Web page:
Freedy Johnston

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Freedy Johnston
Johnston stands and plays acoustic guitar in the corner of a room.
Freedy Johnston in Wichita, Kansas (1998)
Background information
Birth nameFrederic John Fatzer
OriginKinsley, Kansas
GenresAlternative rock, Americana
Occupation(s)Musician, singer-songwriter
Instrument(s)Voice, guitar
Years active1989–present

Freedy Johnston (born Frederic John Fatzer[1] in 1961) is a New York City–based singer-songwriter from Kinsley, Kansas.

Johnston's songs are often about troubled loners, and cover topics like heartbreak, alienation, and disappointment. Known for his songcraft, he has been described as a "songwriter's songwriter".[2]

Early life[edit]

Johnston was raised in the small town of Kinsley, Kansas. His interest in music was hampered by the fact that there were no record shops or music stores in his hometown. When he was 16, he bought his first guitar from a mail-order catalog, and at 17 had a friend drive him 35 miles to the nearest record store to buy an Elvis Costello album he had read about.[3] When he graduated high school, and left to attend the University of Kansas in Lawrence, Kansas, he immersed himself in the new wave music scene there.

Music career[edit]

Johnston moved to New York City in 1985. With the typing skills he had acquired in high school, he supported himself in New York as an office worker at an architecture firm for a number of years as well as in the restaurant industry, prior to pursuing music on a full-time basis.[4] He decided to change his name to Freedy Johnston, as "Freedy" was a nickname that his mother had given him, and Johnston was his mother's maiden name.[1] After a few years in New York, he signed with independent label Bar/None Records, who debuted two of his songs on a sampler called Time for a Change (1989). Bar/None released Johnston's first album, The Trouble Tree in 1990. While the reviews were generally favorable, the album was not commercially successful.

Johnston sold some of his family's farmland to finance the recording of his second album, Can You Fly (an event he wrote about in the opening track on that album, "Trying to Tell You I Don't Know").[3] The album, released in 1992, was selected by The New York Times as one of the best albums of the year.[4] Johnston followed up with his 1994 major label debut, This Perfect World, released on Elektra Records and produced by Butch Vig of Garbage. The album received positive reviews and led to Rolling Stone naming Johnston "songwriter of the year." Other publications, including The New York Times, Spin, and Musician Magazine, gave the album high marks as well. It featured the single "Bad Reputation", which reached 54 on the Billboard Hot 100 and is one of his best-known songs. He released his next three albums under Elektra: Never Home (produced by Danny Kortchmar), Blue Days Black Nights (produced by T-Bone Burnett), and Right Between the Promises.[3]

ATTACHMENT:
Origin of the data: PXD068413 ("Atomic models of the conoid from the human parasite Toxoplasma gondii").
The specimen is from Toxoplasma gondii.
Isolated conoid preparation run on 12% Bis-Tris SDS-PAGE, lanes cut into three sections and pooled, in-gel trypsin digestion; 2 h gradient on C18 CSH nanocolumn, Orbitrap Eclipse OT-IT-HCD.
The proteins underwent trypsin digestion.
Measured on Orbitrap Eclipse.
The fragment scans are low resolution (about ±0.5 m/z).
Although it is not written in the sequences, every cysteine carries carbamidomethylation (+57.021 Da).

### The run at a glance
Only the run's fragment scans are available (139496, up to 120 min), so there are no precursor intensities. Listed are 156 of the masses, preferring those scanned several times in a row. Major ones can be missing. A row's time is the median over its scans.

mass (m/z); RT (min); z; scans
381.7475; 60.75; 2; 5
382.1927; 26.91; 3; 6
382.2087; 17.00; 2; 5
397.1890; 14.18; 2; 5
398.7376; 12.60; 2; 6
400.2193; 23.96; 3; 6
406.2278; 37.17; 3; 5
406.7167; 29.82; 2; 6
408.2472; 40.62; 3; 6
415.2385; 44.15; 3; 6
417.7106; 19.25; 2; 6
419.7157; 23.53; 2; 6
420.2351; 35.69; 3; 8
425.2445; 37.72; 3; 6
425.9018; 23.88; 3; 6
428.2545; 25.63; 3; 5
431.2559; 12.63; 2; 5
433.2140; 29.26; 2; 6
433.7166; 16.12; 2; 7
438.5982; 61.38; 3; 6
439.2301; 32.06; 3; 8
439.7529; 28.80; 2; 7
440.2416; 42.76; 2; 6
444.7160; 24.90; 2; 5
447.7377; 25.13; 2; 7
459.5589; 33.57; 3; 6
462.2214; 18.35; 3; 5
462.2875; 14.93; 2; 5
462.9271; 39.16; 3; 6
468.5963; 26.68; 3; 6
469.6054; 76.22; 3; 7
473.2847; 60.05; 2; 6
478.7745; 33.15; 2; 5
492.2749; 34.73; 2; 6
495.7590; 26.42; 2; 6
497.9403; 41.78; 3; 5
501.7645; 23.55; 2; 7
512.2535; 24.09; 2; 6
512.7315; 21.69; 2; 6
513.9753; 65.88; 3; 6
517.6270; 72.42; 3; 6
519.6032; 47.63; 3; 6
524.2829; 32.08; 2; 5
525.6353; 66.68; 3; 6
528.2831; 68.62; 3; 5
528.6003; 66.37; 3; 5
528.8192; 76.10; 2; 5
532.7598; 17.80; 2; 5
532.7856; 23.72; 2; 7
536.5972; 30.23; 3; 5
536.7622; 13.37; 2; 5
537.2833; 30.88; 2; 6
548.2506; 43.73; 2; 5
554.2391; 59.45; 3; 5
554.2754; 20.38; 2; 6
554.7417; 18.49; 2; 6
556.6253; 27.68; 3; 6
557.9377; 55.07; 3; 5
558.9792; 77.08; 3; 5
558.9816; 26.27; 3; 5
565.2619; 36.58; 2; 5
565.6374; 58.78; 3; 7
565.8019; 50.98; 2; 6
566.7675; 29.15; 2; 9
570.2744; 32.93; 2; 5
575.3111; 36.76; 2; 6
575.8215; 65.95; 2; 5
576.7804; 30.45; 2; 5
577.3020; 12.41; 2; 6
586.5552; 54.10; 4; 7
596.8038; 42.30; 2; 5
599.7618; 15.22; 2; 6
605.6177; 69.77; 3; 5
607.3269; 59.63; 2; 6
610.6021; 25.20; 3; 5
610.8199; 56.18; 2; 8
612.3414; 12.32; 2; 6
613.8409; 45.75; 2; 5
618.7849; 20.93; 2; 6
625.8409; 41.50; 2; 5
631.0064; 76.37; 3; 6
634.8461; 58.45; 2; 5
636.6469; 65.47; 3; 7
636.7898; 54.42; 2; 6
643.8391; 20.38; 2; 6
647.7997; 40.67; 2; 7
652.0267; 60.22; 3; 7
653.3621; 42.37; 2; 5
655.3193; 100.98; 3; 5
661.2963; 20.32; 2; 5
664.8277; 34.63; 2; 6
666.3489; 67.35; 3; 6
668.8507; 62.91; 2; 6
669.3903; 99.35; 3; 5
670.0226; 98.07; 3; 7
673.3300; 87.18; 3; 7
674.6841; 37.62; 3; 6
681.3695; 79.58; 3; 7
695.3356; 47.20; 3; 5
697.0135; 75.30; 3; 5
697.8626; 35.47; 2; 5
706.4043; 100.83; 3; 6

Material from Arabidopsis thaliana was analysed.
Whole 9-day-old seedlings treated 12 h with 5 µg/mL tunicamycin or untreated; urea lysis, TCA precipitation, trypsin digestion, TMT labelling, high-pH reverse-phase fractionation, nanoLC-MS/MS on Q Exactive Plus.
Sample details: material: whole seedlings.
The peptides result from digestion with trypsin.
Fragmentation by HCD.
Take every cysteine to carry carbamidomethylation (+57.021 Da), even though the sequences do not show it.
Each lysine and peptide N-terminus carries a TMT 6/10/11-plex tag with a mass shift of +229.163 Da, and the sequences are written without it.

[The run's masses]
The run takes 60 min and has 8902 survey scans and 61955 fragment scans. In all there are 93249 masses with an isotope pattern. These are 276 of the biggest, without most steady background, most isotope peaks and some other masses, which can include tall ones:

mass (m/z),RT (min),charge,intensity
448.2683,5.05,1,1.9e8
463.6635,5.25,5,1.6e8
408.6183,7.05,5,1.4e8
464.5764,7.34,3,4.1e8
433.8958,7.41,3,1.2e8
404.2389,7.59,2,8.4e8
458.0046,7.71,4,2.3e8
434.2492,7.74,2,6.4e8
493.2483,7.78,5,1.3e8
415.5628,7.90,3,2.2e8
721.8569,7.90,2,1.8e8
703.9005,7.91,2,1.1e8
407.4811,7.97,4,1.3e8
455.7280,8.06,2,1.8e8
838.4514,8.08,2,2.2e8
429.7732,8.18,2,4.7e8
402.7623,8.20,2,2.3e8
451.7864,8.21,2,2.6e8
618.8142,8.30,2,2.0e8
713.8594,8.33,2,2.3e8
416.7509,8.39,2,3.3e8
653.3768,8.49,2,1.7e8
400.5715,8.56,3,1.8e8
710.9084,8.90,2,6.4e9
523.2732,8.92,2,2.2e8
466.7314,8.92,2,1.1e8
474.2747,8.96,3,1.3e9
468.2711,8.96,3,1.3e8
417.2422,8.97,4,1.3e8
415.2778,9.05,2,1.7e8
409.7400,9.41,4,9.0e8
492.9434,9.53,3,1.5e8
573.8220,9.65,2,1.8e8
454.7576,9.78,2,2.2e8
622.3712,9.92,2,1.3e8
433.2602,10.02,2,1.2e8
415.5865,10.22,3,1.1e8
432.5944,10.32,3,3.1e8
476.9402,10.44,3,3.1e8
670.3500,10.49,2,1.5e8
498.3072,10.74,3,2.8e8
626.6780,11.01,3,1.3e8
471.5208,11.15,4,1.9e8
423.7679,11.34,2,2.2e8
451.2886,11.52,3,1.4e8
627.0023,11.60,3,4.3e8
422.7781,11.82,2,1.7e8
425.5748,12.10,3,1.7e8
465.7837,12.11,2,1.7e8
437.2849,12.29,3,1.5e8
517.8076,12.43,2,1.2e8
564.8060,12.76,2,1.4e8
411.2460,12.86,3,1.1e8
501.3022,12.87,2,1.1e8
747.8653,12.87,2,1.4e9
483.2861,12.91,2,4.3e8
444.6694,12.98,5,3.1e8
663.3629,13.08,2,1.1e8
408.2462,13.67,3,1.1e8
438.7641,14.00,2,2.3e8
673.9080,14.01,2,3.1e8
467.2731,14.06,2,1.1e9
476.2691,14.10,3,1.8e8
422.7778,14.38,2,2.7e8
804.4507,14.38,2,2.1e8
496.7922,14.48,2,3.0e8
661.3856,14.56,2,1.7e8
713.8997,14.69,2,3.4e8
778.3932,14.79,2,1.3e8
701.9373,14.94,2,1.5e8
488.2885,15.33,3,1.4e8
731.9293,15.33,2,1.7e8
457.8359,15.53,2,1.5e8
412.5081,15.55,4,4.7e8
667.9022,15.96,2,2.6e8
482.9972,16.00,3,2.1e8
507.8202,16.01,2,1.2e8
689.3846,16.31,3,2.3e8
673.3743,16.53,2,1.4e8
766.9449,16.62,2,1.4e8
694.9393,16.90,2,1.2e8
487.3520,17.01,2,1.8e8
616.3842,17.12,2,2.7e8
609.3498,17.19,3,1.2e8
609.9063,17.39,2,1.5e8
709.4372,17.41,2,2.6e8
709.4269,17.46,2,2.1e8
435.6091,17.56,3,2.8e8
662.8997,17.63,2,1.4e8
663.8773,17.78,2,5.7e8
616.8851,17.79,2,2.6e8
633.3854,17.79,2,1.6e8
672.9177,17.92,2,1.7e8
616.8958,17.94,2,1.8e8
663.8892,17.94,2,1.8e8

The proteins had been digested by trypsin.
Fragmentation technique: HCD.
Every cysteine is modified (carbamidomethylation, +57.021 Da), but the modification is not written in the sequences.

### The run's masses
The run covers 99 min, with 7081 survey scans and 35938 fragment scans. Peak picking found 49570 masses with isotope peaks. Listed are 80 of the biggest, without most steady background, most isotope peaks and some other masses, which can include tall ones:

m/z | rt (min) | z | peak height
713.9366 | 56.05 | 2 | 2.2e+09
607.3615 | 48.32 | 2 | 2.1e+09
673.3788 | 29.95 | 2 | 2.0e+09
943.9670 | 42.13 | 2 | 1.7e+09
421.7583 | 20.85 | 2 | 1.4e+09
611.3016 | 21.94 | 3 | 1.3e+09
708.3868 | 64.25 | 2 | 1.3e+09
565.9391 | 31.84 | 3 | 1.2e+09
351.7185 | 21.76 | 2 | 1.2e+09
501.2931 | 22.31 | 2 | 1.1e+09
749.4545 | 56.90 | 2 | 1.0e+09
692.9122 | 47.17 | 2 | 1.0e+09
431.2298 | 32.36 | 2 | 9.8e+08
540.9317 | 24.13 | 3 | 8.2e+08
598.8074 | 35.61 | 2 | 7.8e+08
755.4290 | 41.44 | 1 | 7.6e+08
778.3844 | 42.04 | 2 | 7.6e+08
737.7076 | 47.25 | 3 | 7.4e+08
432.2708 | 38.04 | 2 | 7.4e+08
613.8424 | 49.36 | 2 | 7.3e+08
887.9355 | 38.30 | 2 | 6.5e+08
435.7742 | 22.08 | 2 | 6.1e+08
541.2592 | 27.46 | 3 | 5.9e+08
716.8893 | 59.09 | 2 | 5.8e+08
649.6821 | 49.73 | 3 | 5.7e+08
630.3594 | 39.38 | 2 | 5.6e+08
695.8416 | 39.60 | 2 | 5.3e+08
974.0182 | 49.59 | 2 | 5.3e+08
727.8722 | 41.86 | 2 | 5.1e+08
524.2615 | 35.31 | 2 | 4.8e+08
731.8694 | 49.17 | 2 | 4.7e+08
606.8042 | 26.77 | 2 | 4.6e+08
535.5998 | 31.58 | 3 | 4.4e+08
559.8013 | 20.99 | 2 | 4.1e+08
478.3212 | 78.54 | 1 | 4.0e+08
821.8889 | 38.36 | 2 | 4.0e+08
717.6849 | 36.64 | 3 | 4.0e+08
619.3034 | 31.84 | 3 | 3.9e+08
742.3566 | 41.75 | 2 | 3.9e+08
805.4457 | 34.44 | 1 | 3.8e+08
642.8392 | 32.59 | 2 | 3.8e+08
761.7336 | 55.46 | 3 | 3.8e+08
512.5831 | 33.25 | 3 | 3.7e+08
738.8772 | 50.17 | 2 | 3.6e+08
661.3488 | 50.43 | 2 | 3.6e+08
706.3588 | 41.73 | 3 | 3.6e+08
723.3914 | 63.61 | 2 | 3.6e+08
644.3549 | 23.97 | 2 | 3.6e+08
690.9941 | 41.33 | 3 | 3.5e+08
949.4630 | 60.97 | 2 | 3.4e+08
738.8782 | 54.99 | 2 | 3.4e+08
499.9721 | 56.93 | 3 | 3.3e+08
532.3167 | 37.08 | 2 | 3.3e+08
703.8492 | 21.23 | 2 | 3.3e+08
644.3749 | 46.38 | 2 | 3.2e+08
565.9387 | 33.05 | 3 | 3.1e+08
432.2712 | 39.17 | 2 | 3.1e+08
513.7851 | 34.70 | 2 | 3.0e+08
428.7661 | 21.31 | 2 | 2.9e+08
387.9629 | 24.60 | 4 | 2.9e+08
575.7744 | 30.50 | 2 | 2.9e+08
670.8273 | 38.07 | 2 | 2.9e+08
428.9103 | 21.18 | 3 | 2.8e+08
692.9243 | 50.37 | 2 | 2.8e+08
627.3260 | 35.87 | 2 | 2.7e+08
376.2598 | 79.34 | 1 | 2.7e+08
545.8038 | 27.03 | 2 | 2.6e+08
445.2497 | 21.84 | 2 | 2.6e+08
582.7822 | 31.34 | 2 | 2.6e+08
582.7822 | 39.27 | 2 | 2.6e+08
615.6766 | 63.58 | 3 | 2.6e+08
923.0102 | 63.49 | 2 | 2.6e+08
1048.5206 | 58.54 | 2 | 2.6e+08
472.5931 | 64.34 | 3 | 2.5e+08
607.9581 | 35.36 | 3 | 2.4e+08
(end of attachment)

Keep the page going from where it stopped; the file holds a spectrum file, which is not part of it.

Johnston and fellow musicians Jay Moran, James "Pie" Cowan, Duke Erikson, and Butch Vig perform occasional shows as a covers band called the Know-it-All Boyfriends. Vig established the ensemble for his brother's Christmas party, and it soon became an ongoing venture.[5]

Johnston's songs appear on the soundtrack albums for Kingpin (1996), Things to Do in Denver When You're Dead (1995), Heavy (1995), and Kicking and Screaming (1995). He later recorded a cover of the folk song "Peg and Awl" for Ed Pettersen and Janet Reno's Song of America compilation of 2007. In early 2008, he released his own album of covers, My Favorite Waste of Time, followed by a new studio album, Rain on the City, in January 2010.

In the late 2000s, Johnston began playing and writing songs with another singer-songwriter, Jon Dee Graham. The two were preparing to record an album when they saw Susan Cowsill perform at the 2009 South by Southwest festival in Austin, Texas. They invited her to join the project, and as a trio wrote and recorded the studio album At Least We Have Each Other (Freedom Records, 2012), under the name The Hobart Brothers and Lil' Sis Hobart.[6]





  1. ^ a b Smith, Chris (March 10, 1997). "Freedy At Last". New York: 42. Retrieved January 9, 2015.
  2. ^ van Alstyne, Rob (October 8, 2003). "Freedy Johnston: Ready for Round Two". Pulse of the Twin Cities. Archived from the original on September 28, 2007.
  3. ^ a b c Deming, Mark. "Freedy Johnston". MTV Networks. Archived from the original on October 1, 2007. Retrieved November 10, 2009.
  4. ^ a b Powell, Betsy (October 15, 1998). "Every Song Tells a Story for Tunesmith". Toronto Star. p. G10.
  5. ^ Schumacher-Rasmussen, Eric (August 22, 2001). "Freedy Johnston Drives 'Trans Am Rock' to Deliver Promises". Archived from the original on May 24, 2011.
  6. ^ Gerstenzang, Peter (February 22, 2012). "The Hobart Brothers Featuring Lil' Sis Hobart Prep Dark Debut". Rolling Stone. Retrieved March 12, 2017.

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